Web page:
Mass arrests in Syria as activists call for fresh protests
At least four people were killed and dozens were arrested Thursday by Syrian security forces in fresh crackdowns on military defectors and wanted anti-government protesters, according to opposition activists, dpa reported.
The deaths occurred in the central city of Homs, where the activists accused the government forces of mounting a "campaign of terror."
Reports from Syria are hard to verify, as the government has barred most foreign media and international human rights from the country.
At least 57 civilians were understood to have been arrested in the northern province of Idlib, the eastern town of Deir Al Zour, the southern province of Daraa, and the coastal cities of Latakia and Banias, the Syrian Observatory for Human Rights said.
Over 70,000 people have been arrested since the pro-democracy protests started in Syria in mid-March, added the London-based observatory. Around 15,000 of them remain under arrest, according to the observatory.
Activists based in Beirut told the German Press Agency dpa that tanks were deployed in front of the Daeel public high school, located in the southern province of Daraa.
Students in Syria have been demonstrating against the regime of al-Assad and the ruling Baath Party since Sunday, the first day of the school year.
The latest protests came one day after security forces had moved into several schools around the country and detained students participating in demonstrations. Activists have claimed that Syrian security forces use schools to interrogate and torture detained protesters.
The activists, who requested anonymity for fear of reprisal, said security troops and pro-government thugs had spread a "a climate of terror" since late Monday in Homs. "Troops were searching houses, street by street, kidnapping many young people and taking them to a stadium they had turned into a prison," they added.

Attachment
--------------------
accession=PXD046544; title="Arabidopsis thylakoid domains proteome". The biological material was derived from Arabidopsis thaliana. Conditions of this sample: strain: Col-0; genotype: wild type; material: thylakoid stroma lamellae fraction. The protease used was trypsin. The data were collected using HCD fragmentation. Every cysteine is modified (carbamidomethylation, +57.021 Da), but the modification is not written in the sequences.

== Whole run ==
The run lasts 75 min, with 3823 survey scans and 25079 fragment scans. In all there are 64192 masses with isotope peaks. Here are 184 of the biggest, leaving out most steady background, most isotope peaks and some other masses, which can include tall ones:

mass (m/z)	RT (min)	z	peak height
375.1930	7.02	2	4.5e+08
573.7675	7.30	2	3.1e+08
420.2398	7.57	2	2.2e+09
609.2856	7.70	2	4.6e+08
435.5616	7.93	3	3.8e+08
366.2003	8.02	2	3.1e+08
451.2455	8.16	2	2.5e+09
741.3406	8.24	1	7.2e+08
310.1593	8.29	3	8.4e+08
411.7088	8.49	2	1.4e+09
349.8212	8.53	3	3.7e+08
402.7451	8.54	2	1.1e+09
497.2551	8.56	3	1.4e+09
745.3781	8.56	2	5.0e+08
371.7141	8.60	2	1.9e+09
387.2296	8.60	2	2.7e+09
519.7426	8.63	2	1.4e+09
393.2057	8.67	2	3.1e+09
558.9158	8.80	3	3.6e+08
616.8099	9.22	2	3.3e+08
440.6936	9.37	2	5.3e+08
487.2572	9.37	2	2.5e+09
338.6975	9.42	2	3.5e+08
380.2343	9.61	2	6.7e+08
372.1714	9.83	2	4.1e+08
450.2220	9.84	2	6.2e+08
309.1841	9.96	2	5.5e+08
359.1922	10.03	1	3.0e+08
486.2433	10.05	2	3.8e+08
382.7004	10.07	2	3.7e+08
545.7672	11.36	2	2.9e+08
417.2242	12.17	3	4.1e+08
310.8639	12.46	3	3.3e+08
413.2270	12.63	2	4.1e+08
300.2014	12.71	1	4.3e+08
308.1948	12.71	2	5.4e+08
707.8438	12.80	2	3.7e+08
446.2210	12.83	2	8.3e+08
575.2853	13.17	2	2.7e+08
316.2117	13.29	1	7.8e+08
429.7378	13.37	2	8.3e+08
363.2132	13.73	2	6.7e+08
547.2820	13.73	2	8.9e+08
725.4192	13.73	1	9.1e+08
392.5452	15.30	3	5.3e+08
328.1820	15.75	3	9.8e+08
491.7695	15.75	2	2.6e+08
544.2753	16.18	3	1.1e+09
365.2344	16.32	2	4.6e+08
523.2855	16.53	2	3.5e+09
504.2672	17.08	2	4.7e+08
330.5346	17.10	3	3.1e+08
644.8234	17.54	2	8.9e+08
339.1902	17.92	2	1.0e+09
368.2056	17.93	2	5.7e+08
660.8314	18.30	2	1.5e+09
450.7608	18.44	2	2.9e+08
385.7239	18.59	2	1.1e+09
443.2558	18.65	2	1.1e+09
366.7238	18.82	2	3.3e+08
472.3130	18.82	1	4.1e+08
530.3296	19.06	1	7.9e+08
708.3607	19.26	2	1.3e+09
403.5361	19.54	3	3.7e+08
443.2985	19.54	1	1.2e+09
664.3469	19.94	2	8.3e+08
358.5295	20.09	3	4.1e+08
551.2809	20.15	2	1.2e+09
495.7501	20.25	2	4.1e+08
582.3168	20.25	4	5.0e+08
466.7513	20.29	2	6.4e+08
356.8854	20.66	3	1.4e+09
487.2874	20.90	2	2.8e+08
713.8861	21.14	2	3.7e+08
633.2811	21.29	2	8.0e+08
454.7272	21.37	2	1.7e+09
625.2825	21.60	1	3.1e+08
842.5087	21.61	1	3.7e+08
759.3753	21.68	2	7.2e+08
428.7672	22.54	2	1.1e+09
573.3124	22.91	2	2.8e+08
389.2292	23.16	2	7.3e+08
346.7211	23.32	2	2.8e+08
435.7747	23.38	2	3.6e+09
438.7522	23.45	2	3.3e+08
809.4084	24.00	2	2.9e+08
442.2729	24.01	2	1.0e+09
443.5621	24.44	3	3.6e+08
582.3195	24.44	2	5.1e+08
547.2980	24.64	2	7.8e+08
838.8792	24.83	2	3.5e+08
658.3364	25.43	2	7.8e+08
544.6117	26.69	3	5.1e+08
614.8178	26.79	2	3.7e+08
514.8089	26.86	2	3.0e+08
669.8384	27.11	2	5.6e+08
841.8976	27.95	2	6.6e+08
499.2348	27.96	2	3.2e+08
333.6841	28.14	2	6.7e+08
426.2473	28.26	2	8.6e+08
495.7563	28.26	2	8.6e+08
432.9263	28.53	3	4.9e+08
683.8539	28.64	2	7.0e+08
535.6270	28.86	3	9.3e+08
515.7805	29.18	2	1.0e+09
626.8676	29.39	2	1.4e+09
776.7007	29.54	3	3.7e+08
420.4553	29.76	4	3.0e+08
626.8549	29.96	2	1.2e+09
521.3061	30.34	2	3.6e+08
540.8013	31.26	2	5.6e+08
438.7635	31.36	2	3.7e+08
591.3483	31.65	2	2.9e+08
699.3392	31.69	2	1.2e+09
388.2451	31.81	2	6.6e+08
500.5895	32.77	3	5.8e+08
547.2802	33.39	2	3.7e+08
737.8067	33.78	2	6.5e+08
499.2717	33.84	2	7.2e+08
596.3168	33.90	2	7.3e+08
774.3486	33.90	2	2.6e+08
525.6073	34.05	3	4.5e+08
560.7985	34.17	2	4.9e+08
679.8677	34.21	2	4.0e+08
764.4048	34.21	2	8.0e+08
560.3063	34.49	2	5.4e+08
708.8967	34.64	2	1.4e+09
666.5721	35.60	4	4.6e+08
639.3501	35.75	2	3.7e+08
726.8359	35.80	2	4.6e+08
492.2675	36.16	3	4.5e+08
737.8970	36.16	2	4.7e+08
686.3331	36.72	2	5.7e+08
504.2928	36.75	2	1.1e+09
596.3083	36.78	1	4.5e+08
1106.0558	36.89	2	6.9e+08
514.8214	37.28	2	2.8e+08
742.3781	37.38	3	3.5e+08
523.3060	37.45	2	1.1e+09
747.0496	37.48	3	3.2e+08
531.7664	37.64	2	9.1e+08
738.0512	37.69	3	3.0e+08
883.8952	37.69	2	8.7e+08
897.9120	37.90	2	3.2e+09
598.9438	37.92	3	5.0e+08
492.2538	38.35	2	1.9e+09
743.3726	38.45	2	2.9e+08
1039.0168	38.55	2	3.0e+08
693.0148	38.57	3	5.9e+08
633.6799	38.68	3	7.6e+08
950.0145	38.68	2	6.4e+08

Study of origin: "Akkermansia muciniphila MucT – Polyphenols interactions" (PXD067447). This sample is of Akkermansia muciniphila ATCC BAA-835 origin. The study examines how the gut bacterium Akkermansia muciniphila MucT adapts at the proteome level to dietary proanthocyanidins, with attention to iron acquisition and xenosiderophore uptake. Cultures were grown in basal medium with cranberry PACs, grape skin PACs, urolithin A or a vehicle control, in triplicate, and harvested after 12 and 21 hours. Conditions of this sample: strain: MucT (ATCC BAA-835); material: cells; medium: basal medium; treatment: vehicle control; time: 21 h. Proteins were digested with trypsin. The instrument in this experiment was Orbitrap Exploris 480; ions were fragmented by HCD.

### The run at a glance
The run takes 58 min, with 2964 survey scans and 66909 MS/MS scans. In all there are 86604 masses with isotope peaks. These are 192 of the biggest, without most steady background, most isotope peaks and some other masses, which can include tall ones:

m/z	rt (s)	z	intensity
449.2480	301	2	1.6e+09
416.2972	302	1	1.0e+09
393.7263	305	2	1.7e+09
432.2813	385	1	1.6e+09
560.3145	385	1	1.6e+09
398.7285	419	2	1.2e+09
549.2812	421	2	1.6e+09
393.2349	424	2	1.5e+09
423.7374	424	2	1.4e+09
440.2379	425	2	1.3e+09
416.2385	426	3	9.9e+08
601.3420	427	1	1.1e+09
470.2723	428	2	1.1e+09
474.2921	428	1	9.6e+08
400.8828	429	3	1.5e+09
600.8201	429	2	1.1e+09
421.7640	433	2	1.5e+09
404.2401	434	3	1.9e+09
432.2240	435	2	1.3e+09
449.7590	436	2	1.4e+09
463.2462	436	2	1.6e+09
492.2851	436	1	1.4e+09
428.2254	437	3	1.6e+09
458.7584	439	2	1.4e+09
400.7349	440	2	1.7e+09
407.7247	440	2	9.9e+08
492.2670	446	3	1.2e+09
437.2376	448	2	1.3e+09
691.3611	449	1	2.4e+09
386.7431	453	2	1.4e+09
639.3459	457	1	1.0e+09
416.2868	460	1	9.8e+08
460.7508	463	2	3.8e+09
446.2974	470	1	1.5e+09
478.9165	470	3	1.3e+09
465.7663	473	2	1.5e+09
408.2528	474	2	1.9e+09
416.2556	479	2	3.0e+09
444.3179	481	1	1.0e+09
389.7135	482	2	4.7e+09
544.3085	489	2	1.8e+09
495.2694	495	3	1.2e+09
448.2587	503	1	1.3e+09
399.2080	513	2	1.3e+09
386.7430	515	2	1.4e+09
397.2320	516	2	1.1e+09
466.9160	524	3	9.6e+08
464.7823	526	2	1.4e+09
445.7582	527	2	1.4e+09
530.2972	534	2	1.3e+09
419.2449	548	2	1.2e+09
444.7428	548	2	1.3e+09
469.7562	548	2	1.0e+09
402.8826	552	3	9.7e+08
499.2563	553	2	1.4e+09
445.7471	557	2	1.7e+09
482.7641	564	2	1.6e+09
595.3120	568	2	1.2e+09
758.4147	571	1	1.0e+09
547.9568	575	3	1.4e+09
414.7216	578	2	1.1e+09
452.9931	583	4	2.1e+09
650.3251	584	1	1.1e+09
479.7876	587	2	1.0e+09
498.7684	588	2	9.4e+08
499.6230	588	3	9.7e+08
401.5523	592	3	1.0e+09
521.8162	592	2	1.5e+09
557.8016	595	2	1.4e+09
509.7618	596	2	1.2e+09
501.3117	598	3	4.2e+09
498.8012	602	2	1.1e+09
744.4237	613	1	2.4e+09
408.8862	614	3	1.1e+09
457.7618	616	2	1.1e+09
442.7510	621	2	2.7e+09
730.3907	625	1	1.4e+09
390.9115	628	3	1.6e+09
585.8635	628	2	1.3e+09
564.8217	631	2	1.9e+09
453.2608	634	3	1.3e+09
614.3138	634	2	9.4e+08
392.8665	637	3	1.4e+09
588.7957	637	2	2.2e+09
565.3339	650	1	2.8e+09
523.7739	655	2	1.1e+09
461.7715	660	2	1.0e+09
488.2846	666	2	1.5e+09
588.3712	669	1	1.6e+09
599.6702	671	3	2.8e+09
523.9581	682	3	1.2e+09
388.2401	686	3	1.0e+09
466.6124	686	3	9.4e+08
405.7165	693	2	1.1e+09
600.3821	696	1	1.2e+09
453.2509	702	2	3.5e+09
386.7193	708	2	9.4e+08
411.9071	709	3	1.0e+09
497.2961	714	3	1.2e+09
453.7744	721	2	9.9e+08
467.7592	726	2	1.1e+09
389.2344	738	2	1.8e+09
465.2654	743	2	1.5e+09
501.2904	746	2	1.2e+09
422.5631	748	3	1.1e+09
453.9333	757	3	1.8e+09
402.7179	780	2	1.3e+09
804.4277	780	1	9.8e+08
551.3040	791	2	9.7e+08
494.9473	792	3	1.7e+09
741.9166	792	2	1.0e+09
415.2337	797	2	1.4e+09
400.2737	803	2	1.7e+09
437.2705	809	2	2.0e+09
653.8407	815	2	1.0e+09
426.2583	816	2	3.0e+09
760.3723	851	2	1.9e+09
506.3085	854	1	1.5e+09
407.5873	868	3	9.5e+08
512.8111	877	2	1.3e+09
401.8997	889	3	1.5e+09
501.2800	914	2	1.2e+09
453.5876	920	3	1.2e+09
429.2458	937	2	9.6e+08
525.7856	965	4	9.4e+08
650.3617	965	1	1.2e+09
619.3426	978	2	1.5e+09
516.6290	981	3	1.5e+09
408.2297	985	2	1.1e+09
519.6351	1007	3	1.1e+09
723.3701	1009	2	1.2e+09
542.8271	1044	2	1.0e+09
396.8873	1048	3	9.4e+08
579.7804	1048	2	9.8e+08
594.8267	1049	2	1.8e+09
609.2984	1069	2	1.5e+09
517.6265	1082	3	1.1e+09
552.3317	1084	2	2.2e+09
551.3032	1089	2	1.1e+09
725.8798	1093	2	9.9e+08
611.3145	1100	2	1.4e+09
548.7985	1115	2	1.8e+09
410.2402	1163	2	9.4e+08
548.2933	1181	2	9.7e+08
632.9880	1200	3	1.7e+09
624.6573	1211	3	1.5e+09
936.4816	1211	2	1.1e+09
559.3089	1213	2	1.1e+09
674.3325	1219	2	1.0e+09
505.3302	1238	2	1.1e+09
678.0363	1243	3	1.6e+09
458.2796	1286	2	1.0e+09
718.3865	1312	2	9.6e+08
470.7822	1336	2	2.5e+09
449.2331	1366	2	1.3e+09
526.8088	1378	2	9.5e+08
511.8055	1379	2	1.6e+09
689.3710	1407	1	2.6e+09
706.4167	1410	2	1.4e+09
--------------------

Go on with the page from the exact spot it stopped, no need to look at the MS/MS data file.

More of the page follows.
Meanwhile, the Local Coordination Committees (LCC), an activist network, reported that several houses were Thursday raided in the Damascus suburb of al-Zabadani. Authorities had also blocked mobile phone signals and the Internet in parts of Damascus, added activists staying in Beirut.
The latest clampdown came as activists called for demonstrations on Friday to emphasize unity of opposition against the regime of al-Assad.
Earlier in the day, an activist based in Beirut told dpa that Syrian forces were preparing wide-scale operations in several flashpoint cities in Syria.
The activist said troops were deployed to Homs and Hama in central Syria, as well as in Daraa, adding that security forces were targeting and attacking the families of activists and sympathizers of pro-democracy protesters.
"The Syrian security forces and their dogs, the intelligence, are not sparing anyone in Syria. If they look for an activist and they cannot find him in the country, they go to his family, attack or arrest them, just to put pressure on us," he said.
The Syrian Human Rights Committee said the parents of internationally known pianist Malek Jandali were attacked in their home by pro-government militiamen. The 39-year-old German-born musician, who grew up in Homs, has often expressed support for the protesters.
The committee added that it held al-Assad's government responsible for the attack and called for an end to "barbaric and unjustified acts."
Also on Thursday, the US ambassador to Damascus, Robert Ford, warned that Syria's crackdown on peaceful protesters risked sparking sectarian strife in the country. He was quoted by broadcaster Al Arabiya as saying that despite more defections during mid-September, the Syrian army is still very cohesive.
Meanwhile, the Syrian state news agency SANA reported that five security forces were killed in an ambush by "armed, terrorist groups" against a military convoy on al-Tibah al-Jeeza highway in Daraa.
The Syrian government has repeatedly claimed to be fighting armed terrorist gangs whom it accuses of killing civilians and military personnel.
Security forces have killed some 2,700 people, including at least 100 children since the anti-government protests began in March, according to the United Nations.